Monday sees the release of my new album Tel Aviv. I thought it would be worth sharing a little bit about the the project and what is unique about it. The essence of the album is perhaps best encapsulated in galleries 90 and 90a of the Victoria and Albert museum in South Kensington. Surprisingly it was only after conceiving and completing much of the album that I discovered the work in these rooms, but the discovery and its timing felt really poignant and poetic.
After making the observations of Spring described in this earlier post, I decided to write a series of miniature songs to reflect the tiny scale of much of the early signs of new life I was witnessing. These songs were to be complete compositions in there own right, not just fragments, but fully formed; just on a smaller scale to what is usual for me. I also felt that these smaller pieces should all run together to form a coherent whole – that rather than a collection of songs, this was a suite of six short movements that make up an expansive musical journey.
I also wanted to reflect the current times we are living in, where the battle for the attention of a listener is fiercer than ever, not just in terms of the vast amount of music that is more accessible than ever, but also the way it is experienced. Playlists and 79p singles have largely sidelined the traditional album to second place, with listeners also getting used to hitting shuffle so that two songs in a row by the same artist is now often considered a ‘malfunction’ in the system!!
The idea with Tel Aviv was to make a micro-album, a body of work that had the same dimensions as a regular album, just on a smaller sale. Rather than EP which traditionally has less songs than an album, the songs of Tel Aviv are also shorter in length giving for me a more substantial feel than previous EP’s I have released; thus referring to it as a micro-album. This also mirrors some of challenges of being succinct that we have become used to through the micro-blogging portal Twitter.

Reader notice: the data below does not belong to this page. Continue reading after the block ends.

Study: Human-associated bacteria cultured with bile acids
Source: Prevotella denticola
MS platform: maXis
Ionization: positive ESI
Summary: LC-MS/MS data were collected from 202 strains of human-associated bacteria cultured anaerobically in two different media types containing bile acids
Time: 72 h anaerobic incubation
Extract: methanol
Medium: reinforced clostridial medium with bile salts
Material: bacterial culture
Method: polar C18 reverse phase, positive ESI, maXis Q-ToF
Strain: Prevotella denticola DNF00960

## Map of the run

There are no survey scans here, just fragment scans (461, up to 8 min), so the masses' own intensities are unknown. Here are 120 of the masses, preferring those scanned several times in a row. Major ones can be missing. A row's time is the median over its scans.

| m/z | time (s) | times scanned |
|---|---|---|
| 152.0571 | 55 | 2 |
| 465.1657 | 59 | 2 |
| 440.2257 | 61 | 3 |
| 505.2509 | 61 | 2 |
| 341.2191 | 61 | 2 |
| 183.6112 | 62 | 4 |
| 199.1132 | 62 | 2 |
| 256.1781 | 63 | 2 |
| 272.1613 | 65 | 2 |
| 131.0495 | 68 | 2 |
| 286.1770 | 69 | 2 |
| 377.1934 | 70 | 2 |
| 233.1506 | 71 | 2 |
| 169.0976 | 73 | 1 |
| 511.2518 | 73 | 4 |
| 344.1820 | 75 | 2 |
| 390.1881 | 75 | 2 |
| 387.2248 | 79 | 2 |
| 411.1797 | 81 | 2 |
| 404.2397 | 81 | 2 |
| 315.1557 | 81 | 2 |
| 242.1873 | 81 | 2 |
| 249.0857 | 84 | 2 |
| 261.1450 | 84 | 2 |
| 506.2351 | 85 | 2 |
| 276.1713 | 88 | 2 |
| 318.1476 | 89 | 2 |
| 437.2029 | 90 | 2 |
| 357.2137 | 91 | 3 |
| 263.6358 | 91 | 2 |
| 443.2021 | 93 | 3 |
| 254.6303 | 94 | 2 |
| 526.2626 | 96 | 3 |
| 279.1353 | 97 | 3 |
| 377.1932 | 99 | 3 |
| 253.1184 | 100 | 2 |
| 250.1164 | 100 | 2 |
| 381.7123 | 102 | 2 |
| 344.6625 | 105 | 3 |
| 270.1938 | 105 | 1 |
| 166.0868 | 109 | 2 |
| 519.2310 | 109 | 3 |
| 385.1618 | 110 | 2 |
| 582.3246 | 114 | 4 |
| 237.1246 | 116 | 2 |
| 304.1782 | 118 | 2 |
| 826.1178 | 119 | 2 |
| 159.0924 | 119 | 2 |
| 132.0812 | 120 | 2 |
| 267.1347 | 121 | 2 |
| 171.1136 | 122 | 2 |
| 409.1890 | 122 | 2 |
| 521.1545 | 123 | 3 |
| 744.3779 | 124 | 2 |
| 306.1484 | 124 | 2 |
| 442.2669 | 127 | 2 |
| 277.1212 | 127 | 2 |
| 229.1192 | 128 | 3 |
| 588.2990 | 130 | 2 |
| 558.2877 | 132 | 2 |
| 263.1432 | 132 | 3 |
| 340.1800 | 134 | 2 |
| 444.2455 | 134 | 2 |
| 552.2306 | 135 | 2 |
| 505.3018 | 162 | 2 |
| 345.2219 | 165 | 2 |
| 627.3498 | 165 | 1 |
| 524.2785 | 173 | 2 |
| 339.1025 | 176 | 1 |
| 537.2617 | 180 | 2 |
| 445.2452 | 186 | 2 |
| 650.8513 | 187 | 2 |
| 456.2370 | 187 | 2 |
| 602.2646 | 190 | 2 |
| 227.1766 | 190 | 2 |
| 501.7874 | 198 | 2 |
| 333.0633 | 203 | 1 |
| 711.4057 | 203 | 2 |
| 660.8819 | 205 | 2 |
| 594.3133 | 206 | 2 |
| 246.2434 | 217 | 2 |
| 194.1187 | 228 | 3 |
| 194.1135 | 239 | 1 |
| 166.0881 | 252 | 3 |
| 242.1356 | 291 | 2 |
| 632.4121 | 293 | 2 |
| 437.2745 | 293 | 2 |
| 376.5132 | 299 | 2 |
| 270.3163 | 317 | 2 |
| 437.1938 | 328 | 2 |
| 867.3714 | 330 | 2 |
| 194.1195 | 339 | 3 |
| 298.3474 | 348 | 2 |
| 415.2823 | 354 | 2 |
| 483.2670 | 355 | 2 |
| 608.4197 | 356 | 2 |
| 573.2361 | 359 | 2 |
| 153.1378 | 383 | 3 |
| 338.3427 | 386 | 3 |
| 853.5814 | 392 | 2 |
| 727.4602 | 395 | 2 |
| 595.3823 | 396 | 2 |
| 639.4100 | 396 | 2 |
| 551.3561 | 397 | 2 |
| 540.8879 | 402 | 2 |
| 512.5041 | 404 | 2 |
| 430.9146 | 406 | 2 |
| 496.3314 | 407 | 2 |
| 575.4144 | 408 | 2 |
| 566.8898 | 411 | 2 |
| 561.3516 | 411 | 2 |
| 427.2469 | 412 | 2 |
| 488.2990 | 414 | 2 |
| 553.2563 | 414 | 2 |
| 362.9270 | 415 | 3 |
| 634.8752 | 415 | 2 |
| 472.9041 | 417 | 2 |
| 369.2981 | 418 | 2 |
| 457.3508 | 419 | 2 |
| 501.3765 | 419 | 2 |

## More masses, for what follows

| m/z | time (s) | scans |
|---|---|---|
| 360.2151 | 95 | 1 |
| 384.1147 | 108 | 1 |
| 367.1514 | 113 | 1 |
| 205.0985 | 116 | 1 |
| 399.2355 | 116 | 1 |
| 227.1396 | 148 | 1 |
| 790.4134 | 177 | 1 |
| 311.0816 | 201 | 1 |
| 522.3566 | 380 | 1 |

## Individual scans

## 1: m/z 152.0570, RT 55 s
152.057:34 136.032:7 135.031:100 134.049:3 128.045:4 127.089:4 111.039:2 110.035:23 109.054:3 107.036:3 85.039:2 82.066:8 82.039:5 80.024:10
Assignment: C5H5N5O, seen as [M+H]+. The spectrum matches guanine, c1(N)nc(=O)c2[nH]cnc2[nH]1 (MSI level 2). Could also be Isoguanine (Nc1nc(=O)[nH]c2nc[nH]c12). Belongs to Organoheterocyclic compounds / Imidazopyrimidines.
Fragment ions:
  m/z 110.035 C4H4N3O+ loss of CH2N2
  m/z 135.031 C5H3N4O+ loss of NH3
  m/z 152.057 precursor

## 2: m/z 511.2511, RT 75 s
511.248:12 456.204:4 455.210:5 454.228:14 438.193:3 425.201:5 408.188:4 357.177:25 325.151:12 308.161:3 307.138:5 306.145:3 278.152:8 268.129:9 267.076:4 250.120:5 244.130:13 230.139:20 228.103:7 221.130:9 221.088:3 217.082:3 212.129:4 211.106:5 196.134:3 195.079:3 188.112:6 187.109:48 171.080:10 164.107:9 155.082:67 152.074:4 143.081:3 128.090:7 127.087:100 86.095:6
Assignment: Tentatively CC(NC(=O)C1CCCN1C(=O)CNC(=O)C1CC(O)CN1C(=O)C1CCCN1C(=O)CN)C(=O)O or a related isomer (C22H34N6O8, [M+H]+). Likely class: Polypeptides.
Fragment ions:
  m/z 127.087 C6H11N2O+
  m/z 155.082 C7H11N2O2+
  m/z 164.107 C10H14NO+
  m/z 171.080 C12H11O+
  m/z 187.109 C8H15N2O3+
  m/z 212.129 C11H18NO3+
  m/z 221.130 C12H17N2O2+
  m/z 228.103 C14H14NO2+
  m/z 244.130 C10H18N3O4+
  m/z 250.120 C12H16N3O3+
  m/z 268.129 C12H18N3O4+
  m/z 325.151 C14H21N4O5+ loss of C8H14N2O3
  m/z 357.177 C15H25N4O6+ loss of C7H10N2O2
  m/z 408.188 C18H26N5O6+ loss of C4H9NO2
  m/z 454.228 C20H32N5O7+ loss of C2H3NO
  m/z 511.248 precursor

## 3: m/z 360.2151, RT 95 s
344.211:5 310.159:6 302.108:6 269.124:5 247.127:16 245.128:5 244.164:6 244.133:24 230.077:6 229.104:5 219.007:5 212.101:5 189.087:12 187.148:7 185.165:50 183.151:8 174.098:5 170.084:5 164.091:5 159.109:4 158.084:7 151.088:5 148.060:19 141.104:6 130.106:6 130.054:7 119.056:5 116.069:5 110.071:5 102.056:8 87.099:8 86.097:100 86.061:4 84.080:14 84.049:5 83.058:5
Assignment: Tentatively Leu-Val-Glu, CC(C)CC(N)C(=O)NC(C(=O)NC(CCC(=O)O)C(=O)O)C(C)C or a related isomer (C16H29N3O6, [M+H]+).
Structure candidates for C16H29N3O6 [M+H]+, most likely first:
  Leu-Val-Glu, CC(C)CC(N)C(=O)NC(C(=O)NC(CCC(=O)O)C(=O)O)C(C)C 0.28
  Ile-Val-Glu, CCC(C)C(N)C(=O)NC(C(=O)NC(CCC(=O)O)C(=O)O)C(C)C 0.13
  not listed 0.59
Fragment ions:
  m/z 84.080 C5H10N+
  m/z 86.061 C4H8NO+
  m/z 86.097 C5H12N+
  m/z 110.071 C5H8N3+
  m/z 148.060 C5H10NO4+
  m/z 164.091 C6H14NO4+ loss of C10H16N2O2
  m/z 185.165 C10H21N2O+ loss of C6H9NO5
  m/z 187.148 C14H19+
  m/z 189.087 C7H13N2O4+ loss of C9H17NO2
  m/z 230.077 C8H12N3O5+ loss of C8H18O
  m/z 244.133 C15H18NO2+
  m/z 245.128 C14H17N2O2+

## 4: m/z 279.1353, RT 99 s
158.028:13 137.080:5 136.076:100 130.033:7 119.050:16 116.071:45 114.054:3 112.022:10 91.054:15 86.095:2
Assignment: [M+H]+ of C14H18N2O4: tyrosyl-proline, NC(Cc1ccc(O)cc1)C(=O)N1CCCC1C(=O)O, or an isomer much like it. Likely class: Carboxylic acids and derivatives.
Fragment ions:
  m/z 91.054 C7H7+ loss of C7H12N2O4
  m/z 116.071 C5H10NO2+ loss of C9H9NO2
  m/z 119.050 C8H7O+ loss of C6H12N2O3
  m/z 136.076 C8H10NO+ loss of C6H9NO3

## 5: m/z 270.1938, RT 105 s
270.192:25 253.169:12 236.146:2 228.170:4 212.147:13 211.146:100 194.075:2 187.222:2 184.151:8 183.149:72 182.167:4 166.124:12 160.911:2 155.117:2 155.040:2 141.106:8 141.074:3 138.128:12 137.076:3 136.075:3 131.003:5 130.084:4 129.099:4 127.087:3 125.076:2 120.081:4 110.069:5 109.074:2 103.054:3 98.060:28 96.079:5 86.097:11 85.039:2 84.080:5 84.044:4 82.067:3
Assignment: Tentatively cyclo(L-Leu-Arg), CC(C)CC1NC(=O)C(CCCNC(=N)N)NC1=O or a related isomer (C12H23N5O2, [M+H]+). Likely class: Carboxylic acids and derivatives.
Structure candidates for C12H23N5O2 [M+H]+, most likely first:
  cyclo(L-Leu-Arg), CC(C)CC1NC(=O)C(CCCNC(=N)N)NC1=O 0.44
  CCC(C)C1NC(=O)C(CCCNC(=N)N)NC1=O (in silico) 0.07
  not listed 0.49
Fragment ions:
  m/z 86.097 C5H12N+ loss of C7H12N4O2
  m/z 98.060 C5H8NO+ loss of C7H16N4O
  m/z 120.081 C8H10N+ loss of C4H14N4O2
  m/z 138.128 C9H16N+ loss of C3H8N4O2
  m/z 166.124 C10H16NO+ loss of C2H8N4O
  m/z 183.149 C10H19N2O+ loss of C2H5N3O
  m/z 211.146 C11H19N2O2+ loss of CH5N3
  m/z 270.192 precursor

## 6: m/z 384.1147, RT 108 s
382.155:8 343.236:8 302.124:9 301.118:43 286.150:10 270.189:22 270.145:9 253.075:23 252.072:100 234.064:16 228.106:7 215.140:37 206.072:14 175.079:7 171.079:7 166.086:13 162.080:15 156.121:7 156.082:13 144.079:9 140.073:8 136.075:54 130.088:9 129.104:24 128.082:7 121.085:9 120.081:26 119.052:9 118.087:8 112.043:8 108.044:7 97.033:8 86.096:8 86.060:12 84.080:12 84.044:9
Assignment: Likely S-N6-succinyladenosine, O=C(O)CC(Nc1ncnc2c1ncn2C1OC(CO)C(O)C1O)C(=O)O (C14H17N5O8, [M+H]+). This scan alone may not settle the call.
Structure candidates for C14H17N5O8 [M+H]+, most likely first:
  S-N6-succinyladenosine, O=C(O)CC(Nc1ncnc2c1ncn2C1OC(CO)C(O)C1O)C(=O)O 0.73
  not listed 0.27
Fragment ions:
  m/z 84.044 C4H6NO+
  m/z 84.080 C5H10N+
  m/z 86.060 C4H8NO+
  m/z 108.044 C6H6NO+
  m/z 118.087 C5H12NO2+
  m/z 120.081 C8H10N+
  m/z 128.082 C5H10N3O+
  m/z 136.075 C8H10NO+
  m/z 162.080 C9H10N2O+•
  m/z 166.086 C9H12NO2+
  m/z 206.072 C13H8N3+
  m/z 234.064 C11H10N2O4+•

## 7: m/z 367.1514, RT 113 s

Further than that, by the means of reduction in terms of the individual song lengths, I wanted this to be an exercise in expansion of listener’s attention span and expectations. Tel Aviv is the equivalent of a 15 minute long track, (which is much longer than the usual length of most contemporary songs), but has the diversity of six individual but interconnected compositions, each with their own sound and imagery to hopefully keep the listener engaged throughout.
So back to the V&A: galleries 90 and 90a contain a series of botanical prints and portrait miniatures. These artworks in their own way represent the meticulous detail and craft of documentation and miniaturisation – both of which are expressed in the budding and blossoming that literally spring up at the same time every year. These are some of the themes that inspired the story of Tel Aviv and I look much more forward to hearing your own stories of what Tel Aviv inspires for you…